Benjamin Netanyahu, Likud Party leader chosen Friday to form the next Israeli government, is proud of a conversation he had with Barack Obama last summer in Jerusalem when Obama was still running for President.
“You and I have a lot in common,” Mr. Obama said, according to Mr. Netanyahu’s account. “I started on the left and moved to the center. You started on the right and moved to the center. We are both pragmatists who like to get things done.”
Whether Netanyahu's account is accurate remains a question but the substance of it is telling. If Netanyahu believes, and is proud of, such a conversation, it suggests that he sees himself as a pragmatist. The question is how he defines pragmatic.
He has said he wants to form a centrist governing coalition and has even called on Kadima, the centrist party of Tzipi Livni, his leading opponent in the recent election, and the center-left Labor Party lead by Ehud Barak, the country's Defense Minister, to join him in a unity government. Ms. Livni has said she prefers to go into the opposition but has agreed to meet wtih Netanyahu on Sunday for discussions. Barak has already said he will head into the opposition.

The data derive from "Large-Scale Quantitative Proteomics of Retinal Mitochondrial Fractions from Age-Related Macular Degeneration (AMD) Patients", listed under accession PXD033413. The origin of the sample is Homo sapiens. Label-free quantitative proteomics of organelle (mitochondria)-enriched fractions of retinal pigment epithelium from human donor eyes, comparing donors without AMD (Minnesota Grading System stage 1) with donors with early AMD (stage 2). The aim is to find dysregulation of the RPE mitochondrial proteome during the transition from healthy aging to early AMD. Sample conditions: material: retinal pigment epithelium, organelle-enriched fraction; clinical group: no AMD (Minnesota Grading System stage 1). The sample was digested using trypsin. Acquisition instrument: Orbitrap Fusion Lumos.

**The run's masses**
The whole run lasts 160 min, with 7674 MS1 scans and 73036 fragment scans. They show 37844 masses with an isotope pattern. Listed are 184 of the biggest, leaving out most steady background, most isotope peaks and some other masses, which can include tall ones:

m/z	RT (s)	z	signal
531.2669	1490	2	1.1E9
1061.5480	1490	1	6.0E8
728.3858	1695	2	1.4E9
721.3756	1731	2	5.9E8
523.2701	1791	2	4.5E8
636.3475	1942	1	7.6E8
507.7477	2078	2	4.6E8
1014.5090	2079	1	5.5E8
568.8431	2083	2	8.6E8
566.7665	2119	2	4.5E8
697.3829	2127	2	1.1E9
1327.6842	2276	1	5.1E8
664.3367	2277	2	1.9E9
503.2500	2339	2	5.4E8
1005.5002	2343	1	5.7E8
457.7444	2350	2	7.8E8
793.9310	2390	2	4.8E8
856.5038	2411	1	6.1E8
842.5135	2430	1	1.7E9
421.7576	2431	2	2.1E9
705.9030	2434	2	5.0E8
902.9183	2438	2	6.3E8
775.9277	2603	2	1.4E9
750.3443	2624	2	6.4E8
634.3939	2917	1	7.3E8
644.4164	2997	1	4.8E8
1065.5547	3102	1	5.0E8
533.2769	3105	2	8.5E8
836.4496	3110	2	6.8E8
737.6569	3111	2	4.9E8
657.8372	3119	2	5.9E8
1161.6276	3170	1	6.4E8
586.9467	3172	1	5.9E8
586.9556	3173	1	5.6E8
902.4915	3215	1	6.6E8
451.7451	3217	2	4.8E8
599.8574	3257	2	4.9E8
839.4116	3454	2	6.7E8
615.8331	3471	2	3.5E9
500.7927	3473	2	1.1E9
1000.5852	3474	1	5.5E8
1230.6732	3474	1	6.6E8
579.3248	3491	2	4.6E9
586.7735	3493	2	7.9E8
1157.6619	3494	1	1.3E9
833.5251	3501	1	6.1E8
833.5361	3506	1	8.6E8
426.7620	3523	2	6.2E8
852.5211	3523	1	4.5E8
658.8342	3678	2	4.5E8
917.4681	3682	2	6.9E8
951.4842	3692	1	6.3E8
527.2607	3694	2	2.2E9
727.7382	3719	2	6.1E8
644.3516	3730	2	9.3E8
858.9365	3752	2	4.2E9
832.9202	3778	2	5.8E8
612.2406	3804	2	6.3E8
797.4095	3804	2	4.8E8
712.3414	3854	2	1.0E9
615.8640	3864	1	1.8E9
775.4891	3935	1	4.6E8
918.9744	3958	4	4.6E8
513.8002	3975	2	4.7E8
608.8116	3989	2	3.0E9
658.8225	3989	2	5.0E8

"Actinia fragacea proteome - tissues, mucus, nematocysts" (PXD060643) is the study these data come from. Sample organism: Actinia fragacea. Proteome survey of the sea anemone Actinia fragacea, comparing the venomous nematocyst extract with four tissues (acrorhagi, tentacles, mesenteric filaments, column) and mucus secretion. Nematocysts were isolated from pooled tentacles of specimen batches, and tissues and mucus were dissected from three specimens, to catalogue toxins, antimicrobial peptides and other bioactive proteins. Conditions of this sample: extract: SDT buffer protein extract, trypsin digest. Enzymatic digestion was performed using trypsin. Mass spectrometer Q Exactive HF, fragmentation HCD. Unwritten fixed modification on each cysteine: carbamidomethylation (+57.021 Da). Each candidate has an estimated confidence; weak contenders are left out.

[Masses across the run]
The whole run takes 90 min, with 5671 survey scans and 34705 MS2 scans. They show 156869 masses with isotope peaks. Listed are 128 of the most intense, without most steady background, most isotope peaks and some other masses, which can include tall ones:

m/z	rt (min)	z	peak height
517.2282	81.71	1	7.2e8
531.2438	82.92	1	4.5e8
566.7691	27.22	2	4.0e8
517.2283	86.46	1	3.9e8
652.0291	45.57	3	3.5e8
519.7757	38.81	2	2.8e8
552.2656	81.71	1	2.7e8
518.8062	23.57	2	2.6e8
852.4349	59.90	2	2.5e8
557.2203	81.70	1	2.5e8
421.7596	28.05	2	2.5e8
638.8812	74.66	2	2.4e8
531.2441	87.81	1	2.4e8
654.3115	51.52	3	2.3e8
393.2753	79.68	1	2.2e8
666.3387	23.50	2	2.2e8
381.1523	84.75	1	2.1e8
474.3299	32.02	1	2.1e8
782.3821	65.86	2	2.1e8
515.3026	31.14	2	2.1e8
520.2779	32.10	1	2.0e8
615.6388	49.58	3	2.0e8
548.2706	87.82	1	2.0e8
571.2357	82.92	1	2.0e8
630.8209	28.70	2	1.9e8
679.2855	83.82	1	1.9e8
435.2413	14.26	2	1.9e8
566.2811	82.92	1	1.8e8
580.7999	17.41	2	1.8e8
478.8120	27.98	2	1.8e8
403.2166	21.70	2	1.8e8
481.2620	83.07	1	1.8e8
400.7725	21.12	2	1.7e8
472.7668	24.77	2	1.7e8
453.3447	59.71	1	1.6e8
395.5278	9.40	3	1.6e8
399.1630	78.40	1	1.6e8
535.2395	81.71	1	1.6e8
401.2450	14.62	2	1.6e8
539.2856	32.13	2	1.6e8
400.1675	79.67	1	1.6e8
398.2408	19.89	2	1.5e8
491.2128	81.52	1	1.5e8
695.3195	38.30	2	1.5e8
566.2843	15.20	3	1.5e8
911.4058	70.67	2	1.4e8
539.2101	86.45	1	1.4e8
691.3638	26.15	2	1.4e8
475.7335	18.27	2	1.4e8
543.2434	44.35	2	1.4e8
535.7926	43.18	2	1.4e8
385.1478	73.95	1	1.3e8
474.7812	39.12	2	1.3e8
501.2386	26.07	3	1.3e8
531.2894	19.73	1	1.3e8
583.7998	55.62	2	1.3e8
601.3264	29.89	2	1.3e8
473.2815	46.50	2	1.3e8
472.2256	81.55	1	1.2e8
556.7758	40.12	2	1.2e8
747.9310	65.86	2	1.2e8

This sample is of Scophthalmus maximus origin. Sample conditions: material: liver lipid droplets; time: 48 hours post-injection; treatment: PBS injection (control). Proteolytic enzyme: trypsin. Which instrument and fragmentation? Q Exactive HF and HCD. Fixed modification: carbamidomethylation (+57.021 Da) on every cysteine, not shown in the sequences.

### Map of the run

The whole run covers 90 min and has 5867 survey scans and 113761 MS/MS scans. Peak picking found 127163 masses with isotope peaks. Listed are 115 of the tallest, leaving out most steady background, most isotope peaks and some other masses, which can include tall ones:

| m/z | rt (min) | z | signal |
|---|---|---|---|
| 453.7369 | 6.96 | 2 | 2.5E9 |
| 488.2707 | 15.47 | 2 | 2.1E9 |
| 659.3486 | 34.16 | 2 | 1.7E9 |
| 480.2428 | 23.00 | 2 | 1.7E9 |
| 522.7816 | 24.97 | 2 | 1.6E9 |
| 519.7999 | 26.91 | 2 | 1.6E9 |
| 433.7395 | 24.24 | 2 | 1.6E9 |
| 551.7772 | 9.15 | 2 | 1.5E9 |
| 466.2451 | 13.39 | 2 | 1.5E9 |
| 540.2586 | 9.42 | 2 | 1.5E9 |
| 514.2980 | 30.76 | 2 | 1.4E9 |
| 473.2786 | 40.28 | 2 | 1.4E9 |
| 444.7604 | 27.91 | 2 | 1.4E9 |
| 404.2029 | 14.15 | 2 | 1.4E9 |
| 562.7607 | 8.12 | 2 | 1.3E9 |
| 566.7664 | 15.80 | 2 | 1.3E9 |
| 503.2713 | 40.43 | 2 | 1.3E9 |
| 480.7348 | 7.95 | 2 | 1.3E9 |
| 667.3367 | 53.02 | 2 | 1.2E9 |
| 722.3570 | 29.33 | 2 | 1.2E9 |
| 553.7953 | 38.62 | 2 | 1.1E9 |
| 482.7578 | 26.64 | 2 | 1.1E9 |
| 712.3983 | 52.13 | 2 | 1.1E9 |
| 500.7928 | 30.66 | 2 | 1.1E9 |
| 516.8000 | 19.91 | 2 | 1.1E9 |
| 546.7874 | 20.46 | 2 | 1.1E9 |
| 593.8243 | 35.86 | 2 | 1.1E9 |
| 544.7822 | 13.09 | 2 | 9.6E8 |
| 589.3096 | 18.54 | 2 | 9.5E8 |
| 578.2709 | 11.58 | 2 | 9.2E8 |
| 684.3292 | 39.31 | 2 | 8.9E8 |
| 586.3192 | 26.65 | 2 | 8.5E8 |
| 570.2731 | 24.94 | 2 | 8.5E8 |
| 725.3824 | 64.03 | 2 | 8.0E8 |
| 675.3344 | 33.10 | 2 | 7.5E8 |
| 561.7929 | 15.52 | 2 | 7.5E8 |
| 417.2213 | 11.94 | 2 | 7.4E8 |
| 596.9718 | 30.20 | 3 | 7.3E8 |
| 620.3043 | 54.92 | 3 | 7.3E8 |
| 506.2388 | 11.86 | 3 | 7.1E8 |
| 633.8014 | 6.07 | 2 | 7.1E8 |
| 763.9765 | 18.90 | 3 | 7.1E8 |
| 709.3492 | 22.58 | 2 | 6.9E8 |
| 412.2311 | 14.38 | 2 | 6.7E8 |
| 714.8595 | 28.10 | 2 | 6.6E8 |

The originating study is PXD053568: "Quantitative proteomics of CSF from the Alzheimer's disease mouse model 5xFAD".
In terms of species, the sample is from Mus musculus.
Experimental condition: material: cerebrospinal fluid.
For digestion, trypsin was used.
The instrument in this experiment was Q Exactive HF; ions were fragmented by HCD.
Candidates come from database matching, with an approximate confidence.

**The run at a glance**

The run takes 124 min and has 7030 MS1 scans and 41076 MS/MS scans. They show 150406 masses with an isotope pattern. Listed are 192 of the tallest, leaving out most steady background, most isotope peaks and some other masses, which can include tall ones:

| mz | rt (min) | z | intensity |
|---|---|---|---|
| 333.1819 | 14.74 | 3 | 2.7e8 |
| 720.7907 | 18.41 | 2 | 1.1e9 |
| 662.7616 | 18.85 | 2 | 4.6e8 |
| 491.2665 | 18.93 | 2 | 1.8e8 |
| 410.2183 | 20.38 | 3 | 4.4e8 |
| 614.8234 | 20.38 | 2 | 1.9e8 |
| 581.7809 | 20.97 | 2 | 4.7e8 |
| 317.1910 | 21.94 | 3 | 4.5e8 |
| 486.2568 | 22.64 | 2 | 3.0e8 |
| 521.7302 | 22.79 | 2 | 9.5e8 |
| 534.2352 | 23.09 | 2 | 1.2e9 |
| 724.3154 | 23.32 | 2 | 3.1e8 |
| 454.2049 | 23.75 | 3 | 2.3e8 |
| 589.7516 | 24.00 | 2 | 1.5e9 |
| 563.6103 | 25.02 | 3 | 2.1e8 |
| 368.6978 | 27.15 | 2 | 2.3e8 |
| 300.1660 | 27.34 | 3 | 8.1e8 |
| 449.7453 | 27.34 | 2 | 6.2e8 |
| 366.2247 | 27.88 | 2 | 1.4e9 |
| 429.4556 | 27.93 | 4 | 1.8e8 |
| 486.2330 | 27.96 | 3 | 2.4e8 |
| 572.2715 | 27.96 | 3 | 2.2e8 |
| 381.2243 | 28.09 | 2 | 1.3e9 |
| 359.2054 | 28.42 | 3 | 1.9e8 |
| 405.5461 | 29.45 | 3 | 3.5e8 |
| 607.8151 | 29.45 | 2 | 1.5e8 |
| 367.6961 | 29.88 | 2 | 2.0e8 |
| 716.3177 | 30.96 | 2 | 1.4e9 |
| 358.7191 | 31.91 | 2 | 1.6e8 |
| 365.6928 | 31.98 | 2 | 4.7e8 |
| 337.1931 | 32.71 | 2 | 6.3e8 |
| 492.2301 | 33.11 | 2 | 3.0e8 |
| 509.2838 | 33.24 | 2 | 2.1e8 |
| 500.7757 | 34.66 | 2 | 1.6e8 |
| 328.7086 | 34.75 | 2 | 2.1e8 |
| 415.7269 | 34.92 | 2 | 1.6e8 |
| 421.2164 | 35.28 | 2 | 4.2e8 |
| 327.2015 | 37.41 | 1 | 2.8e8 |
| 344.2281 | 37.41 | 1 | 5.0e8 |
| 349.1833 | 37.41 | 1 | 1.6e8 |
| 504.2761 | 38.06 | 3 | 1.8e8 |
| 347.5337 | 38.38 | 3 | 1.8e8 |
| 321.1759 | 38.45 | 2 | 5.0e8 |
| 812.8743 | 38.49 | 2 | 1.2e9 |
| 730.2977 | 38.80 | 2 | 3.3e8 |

But in Israel it is believed that Netanyahu's government is likely to consist of parties of the right that oppose a Palestinian state and want to continue expansion of settlements in the West Bank. If so, pragmatist is not what I would call him.
“I don’t think he has much compunction in sacrificing an ideological position as long as it keeps him in power,” said Yaron Ezrahi, a liberal political scientist at Hebrew University. “We either need a prime minister who is ideologically committed to a two-state solution and has the power to move the country in that direction, or a very flexible opportunist who appears committed to the right but acts according to what is necessary,” according to a story in the New York Times today (link above).
Which is Netanyahu? We shall see.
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